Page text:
If you don’t see it on the system you want, just ask & we’ll quote you!
joe December 3rd, 2016
Posted In: Uncategorized
This may seem like an obvious thing to say, but it still needs to be said.
About 4-5 times a week, we get emails like the one at the end of this page –
Offering “Clean pull” components for low prices in large lots – At best, these would be considered “Refurb” components, but are really just plain used. They have a much shorter (or no) warranty period than new components – they’re also often factory seconds or grey market parts, sold sideways to dodgy suppliers so that they can build systems cheaper.
We do not use these suppliers.
So again, we always use 100% new and factory-fresh components in our new-system builds – (on occasion we sell our B-Stock systems, which are clearly marked as such, and what they are – reconditioned, etc).
Some of the additional ways it is possible to cut corners on building and assembling IT equipment, in addition to used or refurbished parts, is to use factory lot-ends, factory seconds, factory defects with a “Workaroundable” defect – this is how Dell got their start – they would buy large lots of, say, NIC cards (This was before motherboards came with them onboard!), with a known defect, and write (and pre-install) the Windows driver for it – almost always unbeknownst to the end-user, or disclaimed in fine print in the EULA that the customer is forced to accept.
In this market, with plenty of storage servers, with large numbers of 3.5″ hard disk drives, this is especially tempting for some box-builders to use components such as these – again, we do not do this, and *always* purchase new parts only, from reputable, nationally-known suppliers of components and computer parts for our servers, especially such as hard disks, etc.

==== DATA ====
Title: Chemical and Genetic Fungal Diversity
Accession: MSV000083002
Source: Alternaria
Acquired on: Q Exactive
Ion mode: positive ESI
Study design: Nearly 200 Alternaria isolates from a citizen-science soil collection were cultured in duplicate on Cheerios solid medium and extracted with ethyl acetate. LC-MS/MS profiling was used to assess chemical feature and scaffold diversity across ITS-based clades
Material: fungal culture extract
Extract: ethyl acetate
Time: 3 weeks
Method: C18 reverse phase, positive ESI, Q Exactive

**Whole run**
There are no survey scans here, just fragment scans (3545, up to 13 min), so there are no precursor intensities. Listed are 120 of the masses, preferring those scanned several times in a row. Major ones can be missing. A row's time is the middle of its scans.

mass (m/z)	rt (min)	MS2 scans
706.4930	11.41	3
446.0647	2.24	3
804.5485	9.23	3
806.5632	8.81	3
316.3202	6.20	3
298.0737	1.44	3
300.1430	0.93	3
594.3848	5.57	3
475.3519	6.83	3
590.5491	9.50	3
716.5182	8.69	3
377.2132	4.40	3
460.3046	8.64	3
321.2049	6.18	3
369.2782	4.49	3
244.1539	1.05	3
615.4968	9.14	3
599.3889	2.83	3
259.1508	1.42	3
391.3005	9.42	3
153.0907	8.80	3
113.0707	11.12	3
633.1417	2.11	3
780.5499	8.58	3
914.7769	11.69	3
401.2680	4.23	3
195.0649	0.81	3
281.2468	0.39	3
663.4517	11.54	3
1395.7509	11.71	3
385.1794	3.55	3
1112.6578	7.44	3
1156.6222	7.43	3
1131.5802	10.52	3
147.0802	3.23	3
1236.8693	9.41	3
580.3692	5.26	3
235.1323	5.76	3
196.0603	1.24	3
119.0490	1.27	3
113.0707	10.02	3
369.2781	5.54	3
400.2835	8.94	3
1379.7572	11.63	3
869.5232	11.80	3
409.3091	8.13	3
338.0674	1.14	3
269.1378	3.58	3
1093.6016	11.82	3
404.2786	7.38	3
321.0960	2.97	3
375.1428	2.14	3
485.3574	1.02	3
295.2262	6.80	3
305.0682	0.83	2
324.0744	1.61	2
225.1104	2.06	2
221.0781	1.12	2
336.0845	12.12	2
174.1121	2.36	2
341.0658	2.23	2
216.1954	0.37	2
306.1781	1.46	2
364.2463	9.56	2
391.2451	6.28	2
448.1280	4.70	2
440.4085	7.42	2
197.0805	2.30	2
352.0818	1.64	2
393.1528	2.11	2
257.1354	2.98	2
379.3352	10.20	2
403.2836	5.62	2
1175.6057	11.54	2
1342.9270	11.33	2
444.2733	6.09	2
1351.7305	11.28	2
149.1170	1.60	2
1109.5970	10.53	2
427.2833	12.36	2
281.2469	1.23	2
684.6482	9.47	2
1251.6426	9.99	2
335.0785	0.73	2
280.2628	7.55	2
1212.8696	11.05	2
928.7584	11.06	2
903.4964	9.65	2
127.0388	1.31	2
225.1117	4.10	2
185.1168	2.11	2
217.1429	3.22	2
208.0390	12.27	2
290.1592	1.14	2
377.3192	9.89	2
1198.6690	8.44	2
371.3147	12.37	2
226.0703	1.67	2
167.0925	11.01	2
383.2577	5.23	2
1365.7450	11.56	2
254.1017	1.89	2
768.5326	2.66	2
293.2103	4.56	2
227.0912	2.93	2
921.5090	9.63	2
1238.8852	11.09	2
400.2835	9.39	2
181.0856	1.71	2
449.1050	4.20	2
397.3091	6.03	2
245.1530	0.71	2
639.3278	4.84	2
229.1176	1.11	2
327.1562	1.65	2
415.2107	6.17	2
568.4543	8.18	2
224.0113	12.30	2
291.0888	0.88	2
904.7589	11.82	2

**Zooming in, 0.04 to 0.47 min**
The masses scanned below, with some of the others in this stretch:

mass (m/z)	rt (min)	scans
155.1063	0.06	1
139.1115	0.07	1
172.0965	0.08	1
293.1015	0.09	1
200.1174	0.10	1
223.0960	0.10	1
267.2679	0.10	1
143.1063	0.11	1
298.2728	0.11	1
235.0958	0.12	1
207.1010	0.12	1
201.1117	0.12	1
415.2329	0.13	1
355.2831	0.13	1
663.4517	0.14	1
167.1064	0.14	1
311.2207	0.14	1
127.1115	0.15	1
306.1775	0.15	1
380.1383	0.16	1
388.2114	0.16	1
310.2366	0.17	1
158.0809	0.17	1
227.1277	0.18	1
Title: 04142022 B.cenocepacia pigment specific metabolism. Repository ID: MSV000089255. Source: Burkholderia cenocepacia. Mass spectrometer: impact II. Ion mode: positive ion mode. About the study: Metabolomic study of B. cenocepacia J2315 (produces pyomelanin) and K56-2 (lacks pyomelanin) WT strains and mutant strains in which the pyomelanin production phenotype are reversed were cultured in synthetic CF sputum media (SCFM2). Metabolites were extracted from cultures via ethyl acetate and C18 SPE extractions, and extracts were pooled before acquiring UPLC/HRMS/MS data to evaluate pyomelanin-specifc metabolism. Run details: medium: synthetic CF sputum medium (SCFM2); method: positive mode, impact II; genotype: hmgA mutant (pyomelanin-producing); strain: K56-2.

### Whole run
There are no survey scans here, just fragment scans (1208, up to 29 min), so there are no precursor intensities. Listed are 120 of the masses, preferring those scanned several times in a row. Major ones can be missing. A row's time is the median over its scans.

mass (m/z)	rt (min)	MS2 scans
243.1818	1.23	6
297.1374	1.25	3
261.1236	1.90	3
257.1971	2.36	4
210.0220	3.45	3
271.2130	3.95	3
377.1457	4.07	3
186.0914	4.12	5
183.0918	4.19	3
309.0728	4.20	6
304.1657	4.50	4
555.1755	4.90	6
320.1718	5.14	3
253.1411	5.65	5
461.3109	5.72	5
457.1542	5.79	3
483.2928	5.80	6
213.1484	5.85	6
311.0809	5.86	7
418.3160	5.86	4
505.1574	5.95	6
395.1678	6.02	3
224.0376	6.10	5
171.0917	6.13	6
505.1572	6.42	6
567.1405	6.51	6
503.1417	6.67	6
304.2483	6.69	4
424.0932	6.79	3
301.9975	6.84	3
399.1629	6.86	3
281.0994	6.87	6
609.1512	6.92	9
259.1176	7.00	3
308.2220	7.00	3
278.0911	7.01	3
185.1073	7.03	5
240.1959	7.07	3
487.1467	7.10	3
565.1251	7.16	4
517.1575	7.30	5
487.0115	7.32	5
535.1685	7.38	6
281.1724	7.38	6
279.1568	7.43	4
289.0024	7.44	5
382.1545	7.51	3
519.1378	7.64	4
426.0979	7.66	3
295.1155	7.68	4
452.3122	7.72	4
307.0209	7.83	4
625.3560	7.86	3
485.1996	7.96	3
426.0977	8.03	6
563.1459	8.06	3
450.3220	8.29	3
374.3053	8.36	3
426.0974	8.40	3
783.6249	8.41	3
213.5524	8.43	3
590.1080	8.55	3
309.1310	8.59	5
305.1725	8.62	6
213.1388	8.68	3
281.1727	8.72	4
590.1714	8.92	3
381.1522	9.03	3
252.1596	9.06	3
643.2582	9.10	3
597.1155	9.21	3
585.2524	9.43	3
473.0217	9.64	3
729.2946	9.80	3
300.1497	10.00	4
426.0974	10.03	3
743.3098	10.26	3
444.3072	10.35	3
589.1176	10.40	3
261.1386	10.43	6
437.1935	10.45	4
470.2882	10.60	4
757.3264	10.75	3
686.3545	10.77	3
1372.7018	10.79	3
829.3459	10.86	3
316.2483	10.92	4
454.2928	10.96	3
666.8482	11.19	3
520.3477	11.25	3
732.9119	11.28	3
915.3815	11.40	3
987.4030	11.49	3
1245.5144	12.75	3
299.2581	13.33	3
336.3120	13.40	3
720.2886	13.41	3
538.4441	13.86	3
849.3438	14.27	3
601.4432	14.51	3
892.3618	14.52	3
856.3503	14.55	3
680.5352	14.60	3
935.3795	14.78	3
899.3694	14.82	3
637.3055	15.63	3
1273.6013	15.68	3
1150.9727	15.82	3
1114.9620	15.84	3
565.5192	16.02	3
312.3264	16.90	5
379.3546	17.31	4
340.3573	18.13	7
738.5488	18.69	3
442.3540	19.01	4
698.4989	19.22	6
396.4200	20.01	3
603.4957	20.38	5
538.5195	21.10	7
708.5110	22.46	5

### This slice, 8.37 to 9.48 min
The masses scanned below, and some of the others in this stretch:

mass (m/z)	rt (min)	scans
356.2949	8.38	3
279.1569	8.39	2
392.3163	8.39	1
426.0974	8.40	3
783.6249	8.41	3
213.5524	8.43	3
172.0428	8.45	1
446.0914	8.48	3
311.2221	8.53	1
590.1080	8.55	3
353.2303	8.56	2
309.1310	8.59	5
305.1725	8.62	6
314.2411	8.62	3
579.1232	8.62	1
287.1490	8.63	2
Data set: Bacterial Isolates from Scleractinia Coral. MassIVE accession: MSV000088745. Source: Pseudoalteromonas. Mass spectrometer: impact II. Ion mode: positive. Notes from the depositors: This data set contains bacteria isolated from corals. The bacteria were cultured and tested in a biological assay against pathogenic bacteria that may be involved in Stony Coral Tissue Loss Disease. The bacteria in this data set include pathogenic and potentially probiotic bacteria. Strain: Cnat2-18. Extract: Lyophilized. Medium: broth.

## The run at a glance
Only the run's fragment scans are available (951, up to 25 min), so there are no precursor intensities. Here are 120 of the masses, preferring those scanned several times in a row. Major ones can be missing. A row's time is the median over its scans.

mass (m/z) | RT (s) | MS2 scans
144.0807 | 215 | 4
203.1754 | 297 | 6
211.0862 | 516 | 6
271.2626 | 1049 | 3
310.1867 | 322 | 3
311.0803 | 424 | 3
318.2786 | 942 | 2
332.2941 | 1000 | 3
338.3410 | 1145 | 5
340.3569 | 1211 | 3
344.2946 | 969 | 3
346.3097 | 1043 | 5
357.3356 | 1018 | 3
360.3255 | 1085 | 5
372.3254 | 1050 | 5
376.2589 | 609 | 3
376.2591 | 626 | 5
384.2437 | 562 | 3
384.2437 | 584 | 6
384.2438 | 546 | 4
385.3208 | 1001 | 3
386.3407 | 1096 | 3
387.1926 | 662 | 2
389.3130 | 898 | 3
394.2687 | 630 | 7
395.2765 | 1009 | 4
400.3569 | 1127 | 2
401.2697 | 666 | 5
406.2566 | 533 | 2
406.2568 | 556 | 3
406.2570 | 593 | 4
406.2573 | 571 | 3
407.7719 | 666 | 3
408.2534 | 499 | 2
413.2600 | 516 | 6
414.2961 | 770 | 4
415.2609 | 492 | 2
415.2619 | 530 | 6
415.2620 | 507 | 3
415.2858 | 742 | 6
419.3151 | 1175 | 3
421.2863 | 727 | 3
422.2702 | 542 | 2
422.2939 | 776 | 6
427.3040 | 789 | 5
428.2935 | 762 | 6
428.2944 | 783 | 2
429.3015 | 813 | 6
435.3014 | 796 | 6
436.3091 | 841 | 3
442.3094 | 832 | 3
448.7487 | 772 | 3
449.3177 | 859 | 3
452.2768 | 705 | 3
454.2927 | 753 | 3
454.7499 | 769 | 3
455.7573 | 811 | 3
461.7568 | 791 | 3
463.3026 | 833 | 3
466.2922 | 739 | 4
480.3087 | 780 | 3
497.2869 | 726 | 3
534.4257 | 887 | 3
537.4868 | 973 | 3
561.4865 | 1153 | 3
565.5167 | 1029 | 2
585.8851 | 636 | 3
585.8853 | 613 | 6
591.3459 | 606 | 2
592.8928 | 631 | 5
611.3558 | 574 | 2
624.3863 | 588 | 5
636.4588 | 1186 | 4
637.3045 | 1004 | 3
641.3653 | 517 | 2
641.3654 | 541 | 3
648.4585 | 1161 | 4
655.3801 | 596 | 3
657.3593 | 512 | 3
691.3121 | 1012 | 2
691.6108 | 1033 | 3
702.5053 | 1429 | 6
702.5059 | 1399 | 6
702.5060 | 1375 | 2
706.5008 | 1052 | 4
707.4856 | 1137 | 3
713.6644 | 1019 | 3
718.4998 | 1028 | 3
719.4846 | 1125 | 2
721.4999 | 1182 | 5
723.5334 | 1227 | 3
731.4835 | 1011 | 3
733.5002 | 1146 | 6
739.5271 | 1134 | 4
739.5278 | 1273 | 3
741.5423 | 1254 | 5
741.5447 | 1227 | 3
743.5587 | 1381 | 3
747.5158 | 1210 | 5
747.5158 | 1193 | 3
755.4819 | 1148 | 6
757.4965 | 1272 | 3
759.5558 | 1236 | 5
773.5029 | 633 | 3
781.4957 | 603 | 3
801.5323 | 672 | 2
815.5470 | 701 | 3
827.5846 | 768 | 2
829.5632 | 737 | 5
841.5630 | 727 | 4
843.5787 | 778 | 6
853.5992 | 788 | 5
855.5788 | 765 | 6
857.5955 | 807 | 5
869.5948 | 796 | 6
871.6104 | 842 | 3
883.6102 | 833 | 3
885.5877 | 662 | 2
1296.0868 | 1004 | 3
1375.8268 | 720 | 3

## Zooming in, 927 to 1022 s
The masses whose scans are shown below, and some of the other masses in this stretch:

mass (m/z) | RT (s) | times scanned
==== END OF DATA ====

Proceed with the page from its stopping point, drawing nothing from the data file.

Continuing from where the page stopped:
We consistently see product out there in the marketplace which is built with these dodgy components, and have many times been asked by our new customers to help them bring these products up to spec with new parts, and re-test and burn-in to ensure reliability and a fighting chance at a full product lifetime.
Founder and CTO
eRacks Open Source Systems
Here is the example email:
Clean Pull HDD offer ( Lot# ST4815) 90 days warranty Payment Bank wire only EXW- CA USA Seagate ST3120025ACE 120GB IDE 3.5" Qty 820 pcs take all deal @ 5.00 each Seagate ST3120026AS 120GB 7200RPM SATA 3.5" Qty 1700 pcs MOQ 500 pcs + @ $ 9.00 each Seagate ST3320310CS 320GB SATA 3.5" Qty 2400 pcs MOQ 1000 pcs + @ $ 13.50 each Seagate ST3320311CS 320GB SATA 3.5" Qty 1400 pcs MOQ 1000 pcs + @ $ 13.50 each WD WD2500AAVS 250GB SATA 3.5" Qty 4000 pcs MOQ 1000 pcs + @ $ 12.00 each WD WD3200AAJS 320GB SATA 3.5" Qty 4500 pcs MOQ 1000 pcs + @ $ 14.00 each WD WD2500AAVS 250GB SATA 3.5" Qty 4700 pcs MOQ 1000 pcs + @ $ 12.00 each Axxxxx Global XXX Enterprises,INC909-360-9993email: firstname.lastname@example.org email: email@example.com Walnut, CA 91789 USA www.enterprises.net Call/Email to us for large qty discount . AGS WTS /WTB : We carry a wide range of products. Please contact us for your other requirements........ Hard drive ( Pull/refurb/New) , CPU ( Pull/New), Laptop/Tablets ( Refurbished/New) Memory, Monitors,Keyborad , Mice ,Networking Products ,Printer, ETC